I had done well — bloody well — as a clean rider. I had stood my ground, done my bit, but now it was out of my hands. The team needed me to accept my obligations, and now it made sense. The tired young dreamer had been waiting for this moment. The background white noise of the struggle to fight doping finally subsided. I opened my mind and let it in.
I walked into that hotel room an anti-doper; I walked out of it a seasoned professional ready to do what was required of me. There was no torment or confusion in my mind���It felt as if a massive burden had been lifted off my shoulders. I was now a professional through and through with bigger responsibilities than my own personal belief system.’
In his transformation from ing��nue to cold-blooded user, there was an enabler, of course. He’s the most interesting character in the book. Millar only refers to him as l’Equipier, thanks to his lawyers, no doubt. Speculation on the identity of l’Equipier will doubtlessly become public sport in the next few weeks. Although Millar never gives his name, he provides enough specific contexts of races and dates that 60 seconds of Google time easily reveals his identity.
From the book it’s apparent that he’s a veteran Italian domestique. In case you held out any hope that doping wasn’t institutionalized on a team level — particularly in France a half-decade after the Festina scandal — the presence of l’Equipier will vanquish that notion. Millar renders him darkly, with his villainy made clear early on by the compliments he gave Millar as a neo-pro. Once congratulating him, for example, because his mid-pack finish in an early season race made him the first clean pro across the line.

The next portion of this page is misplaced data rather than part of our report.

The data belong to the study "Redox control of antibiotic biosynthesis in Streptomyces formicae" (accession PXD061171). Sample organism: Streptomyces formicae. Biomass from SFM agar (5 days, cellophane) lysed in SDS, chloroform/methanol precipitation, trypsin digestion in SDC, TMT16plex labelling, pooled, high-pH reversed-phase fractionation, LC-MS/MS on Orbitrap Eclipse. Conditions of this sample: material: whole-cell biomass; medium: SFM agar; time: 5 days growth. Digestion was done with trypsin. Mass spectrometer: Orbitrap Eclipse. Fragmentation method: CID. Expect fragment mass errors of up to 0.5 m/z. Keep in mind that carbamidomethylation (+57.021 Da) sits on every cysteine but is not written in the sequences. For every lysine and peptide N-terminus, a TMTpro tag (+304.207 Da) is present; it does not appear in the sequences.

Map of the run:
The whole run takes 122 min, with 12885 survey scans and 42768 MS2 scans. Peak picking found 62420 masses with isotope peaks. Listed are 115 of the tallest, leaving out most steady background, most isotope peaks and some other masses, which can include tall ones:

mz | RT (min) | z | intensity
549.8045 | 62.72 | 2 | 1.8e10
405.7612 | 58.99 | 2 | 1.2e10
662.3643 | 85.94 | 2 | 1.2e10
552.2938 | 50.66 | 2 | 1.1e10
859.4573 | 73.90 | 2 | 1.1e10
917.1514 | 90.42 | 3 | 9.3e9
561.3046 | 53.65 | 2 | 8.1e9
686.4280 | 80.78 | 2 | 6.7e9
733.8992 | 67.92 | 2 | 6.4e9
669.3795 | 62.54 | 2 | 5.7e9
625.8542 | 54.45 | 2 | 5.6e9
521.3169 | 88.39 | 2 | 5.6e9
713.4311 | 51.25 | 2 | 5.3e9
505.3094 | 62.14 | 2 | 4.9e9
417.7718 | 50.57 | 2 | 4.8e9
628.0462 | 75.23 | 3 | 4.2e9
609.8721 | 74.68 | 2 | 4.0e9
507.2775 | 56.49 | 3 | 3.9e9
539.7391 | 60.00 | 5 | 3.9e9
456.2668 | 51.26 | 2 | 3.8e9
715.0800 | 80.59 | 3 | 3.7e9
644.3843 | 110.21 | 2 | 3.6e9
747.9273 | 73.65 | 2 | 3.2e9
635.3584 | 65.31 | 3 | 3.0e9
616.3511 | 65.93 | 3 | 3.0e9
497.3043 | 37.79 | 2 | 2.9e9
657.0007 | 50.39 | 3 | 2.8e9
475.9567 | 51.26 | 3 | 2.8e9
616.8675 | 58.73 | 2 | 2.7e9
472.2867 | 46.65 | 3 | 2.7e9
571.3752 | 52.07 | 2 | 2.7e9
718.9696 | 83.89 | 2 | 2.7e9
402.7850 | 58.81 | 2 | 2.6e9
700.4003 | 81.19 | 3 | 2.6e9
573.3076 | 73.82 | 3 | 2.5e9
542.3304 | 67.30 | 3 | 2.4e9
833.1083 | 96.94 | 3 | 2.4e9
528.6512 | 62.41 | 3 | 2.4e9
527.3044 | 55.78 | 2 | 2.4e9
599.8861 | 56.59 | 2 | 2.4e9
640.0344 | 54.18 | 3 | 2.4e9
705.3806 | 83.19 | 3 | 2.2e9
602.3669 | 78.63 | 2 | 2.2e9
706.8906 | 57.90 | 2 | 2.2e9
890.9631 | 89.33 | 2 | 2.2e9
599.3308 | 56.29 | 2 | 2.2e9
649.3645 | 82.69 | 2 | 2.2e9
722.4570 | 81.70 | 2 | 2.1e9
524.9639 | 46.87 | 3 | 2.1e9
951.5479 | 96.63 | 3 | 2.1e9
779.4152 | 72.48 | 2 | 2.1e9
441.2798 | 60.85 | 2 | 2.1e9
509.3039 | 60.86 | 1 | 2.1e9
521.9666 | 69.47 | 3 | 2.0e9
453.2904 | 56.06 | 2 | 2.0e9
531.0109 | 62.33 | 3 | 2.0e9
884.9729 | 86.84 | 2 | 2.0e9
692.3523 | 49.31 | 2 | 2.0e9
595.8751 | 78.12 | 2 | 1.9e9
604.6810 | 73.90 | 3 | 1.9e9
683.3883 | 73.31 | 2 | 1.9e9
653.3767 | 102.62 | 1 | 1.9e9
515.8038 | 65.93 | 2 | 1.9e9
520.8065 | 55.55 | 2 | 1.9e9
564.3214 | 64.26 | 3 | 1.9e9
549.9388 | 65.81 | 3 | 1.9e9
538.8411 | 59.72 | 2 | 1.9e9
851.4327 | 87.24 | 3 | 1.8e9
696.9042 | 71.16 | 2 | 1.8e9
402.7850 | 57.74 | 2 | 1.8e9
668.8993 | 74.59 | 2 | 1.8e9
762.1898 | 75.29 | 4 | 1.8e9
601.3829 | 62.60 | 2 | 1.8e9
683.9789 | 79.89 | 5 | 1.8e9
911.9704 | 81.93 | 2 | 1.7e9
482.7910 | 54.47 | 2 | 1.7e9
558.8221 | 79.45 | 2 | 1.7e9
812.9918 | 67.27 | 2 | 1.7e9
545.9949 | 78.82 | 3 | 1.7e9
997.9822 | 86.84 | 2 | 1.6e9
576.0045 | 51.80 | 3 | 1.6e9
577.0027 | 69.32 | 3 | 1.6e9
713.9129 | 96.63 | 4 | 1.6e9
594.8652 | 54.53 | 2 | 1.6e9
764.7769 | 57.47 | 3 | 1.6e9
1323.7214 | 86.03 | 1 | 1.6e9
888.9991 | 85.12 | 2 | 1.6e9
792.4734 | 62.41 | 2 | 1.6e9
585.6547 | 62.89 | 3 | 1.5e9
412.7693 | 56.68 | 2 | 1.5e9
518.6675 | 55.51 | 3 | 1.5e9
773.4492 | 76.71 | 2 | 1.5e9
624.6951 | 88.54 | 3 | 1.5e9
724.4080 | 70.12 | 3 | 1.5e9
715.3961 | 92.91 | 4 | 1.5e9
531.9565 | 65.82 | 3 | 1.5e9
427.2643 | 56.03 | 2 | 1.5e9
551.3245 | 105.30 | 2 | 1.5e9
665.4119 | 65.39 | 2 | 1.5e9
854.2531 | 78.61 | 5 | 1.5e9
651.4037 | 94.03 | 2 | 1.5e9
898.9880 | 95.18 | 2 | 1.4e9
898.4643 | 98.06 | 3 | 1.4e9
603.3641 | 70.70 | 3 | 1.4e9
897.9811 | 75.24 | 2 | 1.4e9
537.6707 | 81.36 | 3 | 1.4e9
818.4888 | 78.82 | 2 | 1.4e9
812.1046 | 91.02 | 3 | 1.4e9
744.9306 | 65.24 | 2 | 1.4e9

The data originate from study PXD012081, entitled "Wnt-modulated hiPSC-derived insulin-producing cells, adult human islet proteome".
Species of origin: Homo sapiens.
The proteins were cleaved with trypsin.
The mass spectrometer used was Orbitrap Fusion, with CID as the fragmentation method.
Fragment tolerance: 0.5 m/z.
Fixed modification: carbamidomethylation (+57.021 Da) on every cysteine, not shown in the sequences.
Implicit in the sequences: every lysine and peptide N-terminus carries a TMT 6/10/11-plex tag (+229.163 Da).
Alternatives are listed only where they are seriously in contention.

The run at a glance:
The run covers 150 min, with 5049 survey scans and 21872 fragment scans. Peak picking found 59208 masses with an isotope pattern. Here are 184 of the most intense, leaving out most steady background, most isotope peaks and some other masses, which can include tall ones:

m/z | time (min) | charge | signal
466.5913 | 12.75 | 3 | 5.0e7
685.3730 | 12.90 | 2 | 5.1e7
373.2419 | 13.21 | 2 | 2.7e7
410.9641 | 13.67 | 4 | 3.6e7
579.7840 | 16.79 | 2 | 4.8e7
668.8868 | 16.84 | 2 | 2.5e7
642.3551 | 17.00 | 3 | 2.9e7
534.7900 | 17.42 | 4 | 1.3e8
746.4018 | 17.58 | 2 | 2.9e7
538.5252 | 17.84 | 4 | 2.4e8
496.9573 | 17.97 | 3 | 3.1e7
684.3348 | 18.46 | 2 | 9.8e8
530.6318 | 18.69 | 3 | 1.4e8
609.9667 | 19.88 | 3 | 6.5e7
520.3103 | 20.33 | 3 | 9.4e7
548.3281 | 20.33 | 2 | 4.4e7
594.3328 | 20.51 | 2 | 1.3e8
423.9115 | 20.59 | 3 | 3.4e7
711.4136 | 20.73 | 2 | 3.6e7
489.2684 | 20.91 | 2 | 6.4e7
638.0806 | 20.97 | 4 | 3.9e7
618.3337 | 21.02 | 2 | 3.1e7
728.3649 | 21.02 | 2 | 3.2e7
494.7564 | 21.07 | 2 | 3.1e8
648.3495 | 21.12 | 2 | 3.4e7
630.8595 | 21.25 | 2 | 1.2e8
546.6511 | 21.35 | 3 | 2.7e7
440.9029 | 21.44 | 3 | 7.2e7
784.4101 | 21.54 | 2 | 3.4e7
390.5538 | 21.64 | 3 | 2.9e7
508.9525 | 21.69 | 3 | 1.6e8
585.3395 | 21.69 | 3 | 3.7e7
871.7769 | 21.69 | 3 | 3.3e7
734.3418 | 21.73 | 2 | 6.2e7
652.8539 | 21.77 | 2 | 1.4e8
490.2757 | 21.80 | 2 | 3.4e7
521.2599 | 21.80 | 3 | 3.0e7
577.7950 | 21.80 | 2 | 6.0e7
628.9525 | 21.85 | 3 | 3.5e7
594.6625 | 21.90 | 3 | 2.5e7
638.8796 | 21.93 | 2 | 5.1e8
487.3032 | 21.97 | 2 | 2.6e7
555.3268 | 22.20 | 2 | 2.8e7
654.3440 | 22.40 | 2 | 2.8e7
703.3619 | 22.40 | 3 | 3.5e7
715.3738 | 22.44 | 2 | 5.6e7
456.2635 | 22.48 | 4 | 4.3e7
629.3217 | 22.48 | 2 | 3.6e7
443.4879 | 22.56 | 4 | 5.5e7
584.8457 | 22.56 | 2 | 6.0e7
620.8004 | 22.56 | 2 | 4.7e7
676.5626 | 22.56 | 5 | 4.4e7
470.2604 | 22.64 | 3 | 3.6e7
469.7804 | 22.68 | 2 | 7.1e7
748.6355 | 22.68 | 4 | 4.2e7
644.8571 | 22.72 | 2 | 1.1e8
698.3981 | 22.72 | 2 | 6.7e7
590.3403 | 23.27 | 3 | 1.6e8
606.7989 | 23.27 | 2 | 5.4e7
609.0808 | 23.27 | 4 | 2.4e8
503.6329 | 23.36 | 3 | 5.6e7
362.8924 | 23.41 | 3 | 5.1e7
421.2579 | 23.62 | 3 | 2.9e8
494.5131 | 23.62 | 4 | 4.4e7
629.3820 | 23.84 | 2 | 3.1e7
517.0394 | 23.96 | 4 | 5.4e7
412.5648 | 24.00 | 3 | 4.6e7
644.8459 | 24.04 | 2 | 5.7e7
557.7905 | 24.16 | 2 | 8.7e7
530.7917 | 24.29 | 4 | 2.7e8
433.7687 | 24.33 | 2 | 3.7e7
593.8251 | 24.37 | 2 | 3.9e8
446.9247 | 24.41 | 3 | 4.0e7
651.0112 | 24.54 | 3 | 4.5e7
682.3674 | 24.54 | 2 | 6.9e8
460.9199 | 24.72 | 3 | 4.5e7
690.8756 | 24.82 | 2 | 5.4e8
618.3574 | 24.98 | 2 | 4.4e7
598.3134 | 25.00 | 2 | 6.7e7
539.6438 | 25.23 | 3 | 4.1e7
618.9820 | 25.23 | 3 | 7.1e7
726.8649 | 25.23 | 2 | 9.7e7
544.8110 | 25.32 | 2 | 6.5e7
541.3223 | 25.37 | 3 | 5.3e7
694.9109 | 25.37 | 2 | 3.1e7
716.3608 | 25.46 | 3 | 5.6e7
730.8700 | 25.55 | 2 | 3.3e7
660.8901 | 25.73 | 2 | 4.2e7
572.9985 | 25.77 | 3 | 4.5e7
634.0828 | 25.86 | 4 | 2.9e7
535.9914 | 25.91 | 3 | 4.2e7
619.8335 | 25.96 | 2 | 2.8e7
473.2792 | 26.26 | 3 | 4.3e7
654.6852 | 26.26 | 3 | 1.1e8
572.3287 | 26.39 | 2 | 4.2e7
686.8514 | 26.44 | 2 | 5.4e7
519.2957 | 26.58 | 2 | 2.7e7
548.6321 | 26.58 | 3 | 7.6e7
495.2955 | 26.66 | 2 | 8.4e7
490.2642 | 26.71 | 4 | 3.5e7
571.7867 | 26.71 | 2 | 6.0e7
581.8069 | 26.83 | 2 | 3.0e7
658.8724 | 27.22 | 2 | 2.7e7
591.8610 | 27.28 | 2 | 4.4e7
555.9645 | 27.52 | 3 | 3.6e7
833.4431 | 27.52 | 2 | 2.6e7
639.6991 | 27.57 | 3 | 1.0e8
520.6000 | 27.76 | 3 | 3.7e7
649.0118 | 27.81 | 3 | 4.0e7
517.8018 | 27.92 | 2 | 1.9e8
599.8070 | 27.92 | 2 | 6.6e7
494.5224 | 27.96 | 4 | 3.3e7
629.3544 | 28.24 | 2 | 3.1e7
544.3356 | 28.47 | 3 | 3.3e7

Other chapters are remarkable as standalone short articles. Millar was a young pro on Cofidis at the same time his teammate Frank Vandenbroucke reached his professional peak. His description of VdB’s (and Phillipe Gaumont’s) monstrous appetite for Stillnox (a different name for Ambien) and Champagne is frightful. For all of the legend of VdB’s iron-fisted dominance at the 1999 Liege-Bastogne-Liege, who knew that he downed eleven sleeping pills the night before?
The happiest surprise of the book is Millar’s story of falling in love with the bicycle while bridging his time between England and Hong Kong during his youth. It’s arguably the finest rendering in cycling literature of devouring training as a teenager. For those of us who had the same experience, it’s a welcome remembrance of that beautiful spell of feeling alive.
The book is not without imperfections. You can feel the pressure of what must have been a publisher’s deadline as he accounts for his professional marriage to Jonathan Vaughters and the Slipstream program. Compared to the first two-thirds of the book, the prose here feels rushed. And unlike the private, less-exposed days Millar spent with Cofidis, Slipstream has long been a team defined by its overwhelming PR. There’s a familiarity to the current phase of Millar’s career and to Slipstream’s ethical mission. His role as outspoken anti-doping ambassador is an endpoint most of us already know and don’t require a lengthy refresher on.
Racing Through The Dark is transparent, yet unburdened by retrospective apology. It explains the clear-headed rationale of what once was through gripping prose. It’s also testimony to the pleasures of reading about an era prior the invasion of social media, when our racing heroes were cloaked in so much mystery. Nowadays, Twitter and Facebook make it seem as though we share breakfast with the pros every day. To have the curtain drawn back on an older world — one rife with dark unknowns — is a reminder of what a well-done memoir has the power to reveal.